Police files 'show no loyalist or agent involvement in Noah Donohoe death'
Police files linked to the death of Noah Donohoe show no loyalist or state agent involvement, it has been reported.
The 14-year-old’s body was found in a storm drain in north Belfast in 2020.
Since then his family and supporters have campaigned to find out how the schoolboy died.
Some theories centre on claims that loyalists were responsible for Noah’s death.
A post-mortem examination found he had died from drowning.
A decision by Secretary of State Shailesh Vara to approve a Public Interest Immunity (PII) certificate last week sparked an online backlash and has added fuel to online speculation.
PII certificates are often used by the state in a bid to disguise the role of informers and agents.
A report in the Sunday Independent claimed that three files are the subject of PII certificates.
It is claimed the first file contains intelligence documents, the second is an overview of police action, lines of inquiry and intelligence.
The third contains PSNI notebooks, conference notes and maps of the search area.
It has been suggested that some of the redactions are designed to protect intelligence reference numbers and those providing information.
At a Policing Board meeting in March, Assistant Chief Constable Mark McEwan spoke about the use of PIIs.
“I want to put on record the fact that all of us involved in this investigation are fully and continually cognisant of the fact that at its heart this is a case involving the death of a child and a mother who has lost her son in incredibly tragic circumstances,” he said.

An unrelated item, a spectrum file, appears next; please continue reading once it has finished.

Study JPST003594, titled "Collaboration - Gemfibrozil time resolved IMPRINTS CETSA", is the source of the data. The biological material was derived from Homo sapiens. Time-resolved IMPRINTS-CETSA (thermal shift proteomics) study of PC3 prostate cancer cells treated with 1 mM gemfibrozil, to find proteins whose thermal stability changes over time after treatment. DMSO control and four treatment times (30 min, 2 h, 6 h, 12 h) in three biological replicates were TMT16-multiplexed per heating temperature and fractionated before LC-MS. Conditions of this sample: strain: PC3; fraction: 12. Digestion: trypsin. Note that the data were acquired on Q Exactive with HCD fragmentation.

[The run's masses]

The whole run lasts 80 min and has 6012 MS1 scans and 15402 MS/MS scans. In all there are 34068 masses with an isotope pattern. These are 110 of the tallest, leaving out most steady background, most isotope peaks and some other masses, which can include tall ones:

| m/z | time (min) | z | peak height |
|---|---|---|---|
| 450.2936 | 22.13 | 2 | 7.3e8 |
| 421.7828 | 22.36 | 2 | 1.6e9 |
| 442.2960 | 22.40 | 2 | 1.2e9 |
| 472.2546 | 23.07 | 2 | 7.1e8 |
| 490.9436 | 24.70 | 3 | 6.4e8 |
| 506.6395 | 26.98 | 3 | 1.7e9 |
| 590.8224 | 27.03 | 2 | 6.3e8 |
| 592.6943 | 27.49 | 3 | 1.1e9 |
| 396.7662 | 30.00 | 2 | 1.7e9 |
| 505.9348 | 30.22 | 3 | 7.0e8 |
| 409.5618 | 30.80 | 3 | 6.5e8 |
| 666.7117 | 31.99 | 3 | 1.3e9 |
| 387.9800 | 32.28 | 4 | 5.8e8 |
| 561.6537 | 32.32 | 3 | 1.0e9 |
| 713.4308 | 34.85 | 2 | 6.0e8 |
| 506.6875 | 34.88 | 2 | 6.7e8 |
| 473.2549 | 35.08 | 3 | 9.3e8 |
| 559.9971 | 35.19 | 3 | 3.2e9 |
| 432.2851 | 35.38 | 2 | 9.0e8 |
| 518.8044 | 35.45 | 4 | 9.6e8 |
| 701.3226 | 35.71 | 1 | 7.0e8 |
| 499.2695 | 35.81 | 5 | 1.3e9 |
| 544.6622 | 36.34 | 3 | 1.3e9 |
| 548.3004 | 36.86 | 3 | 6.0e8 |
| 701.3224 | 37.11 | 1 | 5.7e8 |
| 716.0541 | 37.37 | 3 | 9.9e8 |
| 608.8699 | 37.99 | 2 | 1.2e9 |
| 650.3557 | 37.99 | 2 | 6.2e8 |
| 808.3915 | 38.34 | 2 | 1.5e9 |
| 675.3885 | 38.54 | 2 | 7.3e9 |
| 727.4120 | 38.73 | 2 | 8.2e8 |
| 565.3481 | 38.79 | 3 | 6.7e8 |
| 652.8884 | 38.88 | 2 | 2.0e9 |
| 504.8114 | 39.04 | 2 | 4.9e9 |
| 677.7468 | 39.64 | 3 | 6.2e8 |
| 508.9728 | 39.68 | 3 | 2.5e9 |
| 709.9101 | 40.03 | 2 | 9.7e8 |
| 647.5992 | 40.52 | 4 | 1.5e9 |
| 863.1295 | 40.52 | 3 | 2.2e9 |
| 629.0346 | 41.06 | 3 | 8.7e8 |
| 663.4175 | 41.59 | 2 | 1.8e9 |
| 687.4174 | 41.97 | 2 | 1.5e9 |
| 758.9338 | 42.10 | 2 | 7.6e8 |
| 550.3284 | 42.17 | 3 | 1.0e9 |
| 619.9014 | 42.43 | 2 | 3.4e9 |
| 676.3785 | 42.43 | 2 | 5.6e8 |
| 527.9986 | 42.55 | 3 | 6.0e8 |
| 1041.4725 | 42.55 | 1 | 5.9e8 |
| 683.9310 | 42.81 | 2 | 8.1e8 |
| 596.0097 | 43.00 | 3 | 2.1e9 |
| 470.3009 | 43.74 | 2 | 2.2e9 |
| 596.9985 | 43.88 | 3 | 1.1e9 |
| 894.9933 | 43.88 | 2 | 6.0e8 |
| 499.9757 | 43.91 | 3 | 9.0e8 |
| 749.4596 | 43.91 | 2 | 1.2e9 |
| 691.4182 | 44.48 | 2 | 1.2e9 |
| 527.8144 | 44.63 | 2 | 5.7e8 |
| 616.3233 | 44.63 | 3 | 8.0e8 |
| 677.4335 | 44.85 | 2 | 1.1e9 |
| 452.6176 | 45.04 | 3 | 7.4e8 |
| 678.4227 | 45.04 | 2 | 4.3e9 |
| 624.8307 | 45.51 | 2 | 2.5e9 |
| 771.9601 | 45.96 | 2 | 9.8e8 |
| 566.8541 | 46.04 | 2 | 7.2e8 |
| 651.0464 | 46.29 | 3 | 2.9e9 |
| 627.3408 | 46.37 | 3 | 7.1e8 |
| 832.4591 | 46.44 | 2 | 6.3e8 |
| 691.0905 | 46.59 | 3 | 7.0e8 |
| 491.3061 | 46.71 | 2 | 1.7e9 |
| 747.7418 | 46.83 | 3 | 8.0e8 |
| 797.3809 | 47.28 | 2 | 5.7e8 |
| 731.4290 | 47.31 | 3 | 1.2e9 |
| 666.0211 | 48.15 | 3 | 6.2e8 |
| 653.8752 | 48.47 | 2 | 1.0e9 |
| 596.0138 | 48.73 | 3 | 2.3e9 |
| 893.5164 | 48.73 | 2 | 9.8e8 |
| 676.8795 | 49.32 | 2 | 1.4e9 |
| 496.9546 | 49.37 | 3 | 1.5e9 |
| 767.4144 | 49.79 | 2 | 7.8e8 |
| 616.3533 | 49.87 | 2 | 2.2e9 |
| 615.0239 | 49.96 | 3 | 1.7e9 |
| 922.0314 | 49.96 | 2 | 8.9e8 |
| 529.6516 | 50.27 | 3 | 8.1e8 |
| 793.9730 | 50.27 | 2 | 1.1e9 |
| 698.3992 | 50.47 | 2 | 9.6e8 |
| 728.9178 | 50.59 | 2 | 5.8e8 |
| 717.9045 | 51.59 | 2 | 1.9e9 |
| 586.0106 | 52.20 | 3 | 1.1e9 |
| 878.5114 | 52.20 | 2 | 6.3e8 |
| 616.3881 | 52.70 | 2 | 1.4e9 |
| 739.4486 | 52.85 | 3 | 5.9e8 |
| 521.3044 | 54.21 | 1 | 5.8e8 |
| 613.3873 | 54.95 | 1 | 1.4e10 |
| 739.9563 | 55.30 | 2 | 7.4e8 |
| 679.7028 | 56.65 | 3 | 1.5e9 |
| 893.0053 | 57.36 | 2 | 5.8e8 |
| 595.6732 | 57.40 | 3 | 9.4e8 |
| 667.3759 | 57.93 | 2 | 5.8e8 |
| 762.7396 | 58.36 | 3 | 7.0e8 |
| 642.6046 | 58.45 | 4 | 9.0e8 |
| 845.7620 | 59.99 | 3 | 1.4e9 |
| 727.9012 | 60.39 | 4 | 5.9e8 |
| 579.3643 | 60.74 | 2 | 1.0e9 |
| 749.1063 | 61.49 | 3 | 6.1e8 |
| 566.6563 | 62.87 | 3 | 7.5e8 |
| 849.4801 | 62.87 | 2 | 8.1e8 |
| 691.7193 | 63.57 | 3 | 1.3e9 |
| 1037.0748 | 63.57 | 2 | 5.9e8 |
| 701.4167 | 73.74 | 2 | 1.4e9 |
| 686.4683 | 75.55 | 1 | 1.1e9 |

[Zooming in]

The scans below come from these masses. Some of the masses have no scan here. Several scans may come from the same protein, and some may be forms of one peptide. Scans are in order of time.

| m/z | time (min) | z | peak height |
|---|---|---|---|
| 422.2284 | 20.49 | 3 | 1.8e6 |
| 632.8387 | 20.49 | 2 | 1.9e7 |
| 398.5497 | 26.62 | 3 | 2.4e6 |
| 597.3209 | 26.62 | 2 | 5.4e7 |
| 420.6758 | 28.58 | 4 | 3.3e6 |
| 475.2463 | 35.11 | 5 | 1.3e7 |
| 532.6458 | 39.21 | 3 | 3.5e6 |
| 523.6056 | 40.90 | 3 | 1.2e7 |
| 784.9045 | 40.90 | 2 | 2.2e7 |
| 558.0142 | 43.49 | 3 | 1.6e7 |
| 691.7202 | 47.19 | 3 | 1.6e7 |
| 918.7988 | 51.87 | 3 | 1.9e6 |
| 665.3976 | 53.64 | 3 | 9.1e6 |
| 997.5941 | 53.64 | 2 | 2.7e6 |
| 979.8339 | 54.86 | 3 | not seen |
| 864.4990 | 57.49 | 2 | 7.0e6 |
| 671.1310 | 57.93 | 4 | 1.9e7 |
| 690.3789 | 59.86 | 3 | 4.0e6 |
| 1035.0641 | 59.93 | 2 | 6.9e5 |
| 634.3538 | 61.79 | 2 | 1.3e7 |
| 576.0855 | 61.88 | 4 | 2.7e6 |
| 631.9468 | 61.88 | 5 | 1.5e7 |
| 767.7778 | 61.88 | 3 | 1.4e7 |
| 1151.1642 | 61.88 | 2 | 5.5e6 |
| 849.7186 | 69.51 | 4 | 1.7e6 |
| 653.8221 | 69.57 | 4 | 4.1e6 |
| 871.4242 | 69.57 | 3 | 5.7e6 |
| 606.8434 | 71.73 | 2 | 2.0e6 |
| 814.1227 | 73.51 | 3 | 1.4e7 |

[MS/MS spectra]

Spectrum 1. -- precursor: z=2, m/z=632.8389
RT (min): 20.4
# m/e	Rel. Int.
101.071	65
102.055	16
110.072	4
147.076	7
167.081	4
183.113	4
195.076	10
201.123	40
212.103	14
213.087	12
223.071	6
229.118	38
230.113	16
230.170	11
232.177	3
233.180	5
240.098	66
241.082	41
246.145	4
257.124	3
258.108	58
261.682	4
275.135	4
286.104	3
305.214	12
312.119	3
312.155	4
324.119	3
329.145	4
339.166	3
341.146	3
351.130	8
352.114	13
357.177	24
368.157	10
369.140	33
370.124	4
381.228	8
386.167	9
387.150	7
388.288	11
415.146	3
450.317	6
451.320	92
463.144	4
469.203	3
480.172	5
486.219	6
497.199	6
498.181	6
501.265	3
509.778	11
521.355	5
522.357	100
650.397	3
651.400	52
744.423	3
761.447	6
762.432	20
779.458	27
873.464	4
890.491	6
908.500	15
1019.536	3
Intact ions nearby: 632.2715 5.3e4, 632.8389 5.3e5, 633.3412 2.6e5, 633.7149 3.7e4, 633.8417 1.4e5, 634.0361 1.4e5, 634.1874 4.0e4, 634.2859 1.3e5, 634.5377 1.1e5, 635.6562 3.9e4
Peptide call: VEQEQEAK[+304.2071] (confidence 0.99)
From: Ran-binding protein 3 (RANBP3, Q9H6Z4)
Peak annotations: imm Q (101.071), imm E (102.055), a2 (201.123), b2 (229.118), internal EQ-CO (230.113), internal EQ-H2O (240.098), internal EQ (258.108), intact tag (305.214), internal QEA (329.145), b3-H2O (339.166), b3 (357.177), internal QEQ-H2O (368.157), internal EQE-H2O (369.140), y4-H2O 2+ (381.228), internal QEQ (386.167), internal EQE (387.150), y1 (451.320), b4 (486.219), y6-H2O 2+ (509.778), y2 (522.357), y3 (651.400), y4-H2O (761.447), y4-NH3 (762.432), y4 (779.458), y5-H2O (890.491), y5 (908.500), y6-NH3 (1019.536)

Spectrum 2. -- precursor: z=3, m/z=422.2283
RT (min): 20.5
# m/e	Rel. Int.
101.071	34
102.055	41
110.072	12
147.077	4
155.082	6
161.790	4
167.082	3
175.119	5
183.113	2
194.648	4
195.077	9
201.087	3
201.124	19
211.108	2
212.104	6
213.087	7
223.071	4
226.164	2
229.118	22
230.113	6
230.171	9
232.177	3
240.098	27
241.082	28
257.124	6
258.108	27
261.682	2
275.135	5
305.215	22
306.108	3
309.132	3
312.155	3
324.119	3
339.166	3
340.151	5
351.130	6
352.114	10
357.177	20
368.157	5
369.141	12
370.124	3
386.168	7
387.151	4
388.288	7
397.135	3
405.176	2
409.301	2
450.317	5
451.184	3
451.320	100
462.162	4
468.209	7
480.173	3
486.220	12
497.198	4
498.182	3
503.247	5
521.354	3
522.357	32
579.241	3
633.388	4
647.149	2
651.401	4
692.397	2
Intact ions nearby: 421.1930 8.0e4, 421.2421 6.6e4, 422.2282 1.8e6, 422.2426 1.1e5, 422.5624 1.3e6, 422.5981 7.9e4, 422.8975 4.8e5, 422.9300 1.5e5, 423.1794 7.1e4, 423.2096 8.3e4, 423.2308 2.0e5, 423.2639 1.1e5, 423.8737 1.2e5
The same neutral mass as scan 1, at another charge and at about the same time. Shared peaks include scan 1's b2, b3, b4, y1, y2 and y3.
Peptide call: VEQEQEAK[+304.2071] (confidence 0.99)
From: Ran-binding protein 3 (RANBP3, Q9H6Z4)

“No-one within the team or who has had any involvement with this investigation has any desire to try and prevent the family from getting answers about what happened.”
Mr McEwan also referred to redactions made to take into account Article Two rights raised in the European Convention on Human Rights, which protects the right to life.
The decision to withhold some files has sparked criticism from the Donohoe family, with a protest planned for Belfast City Hall on Saturday, August 13.
Normally PII redactions are considered by the chief constable before being referred to the secretary of state and it is expected they will then be considered by the coroner.
It is claimed some redactions have been made to protect police methodology and software programmes used to search electronic devices.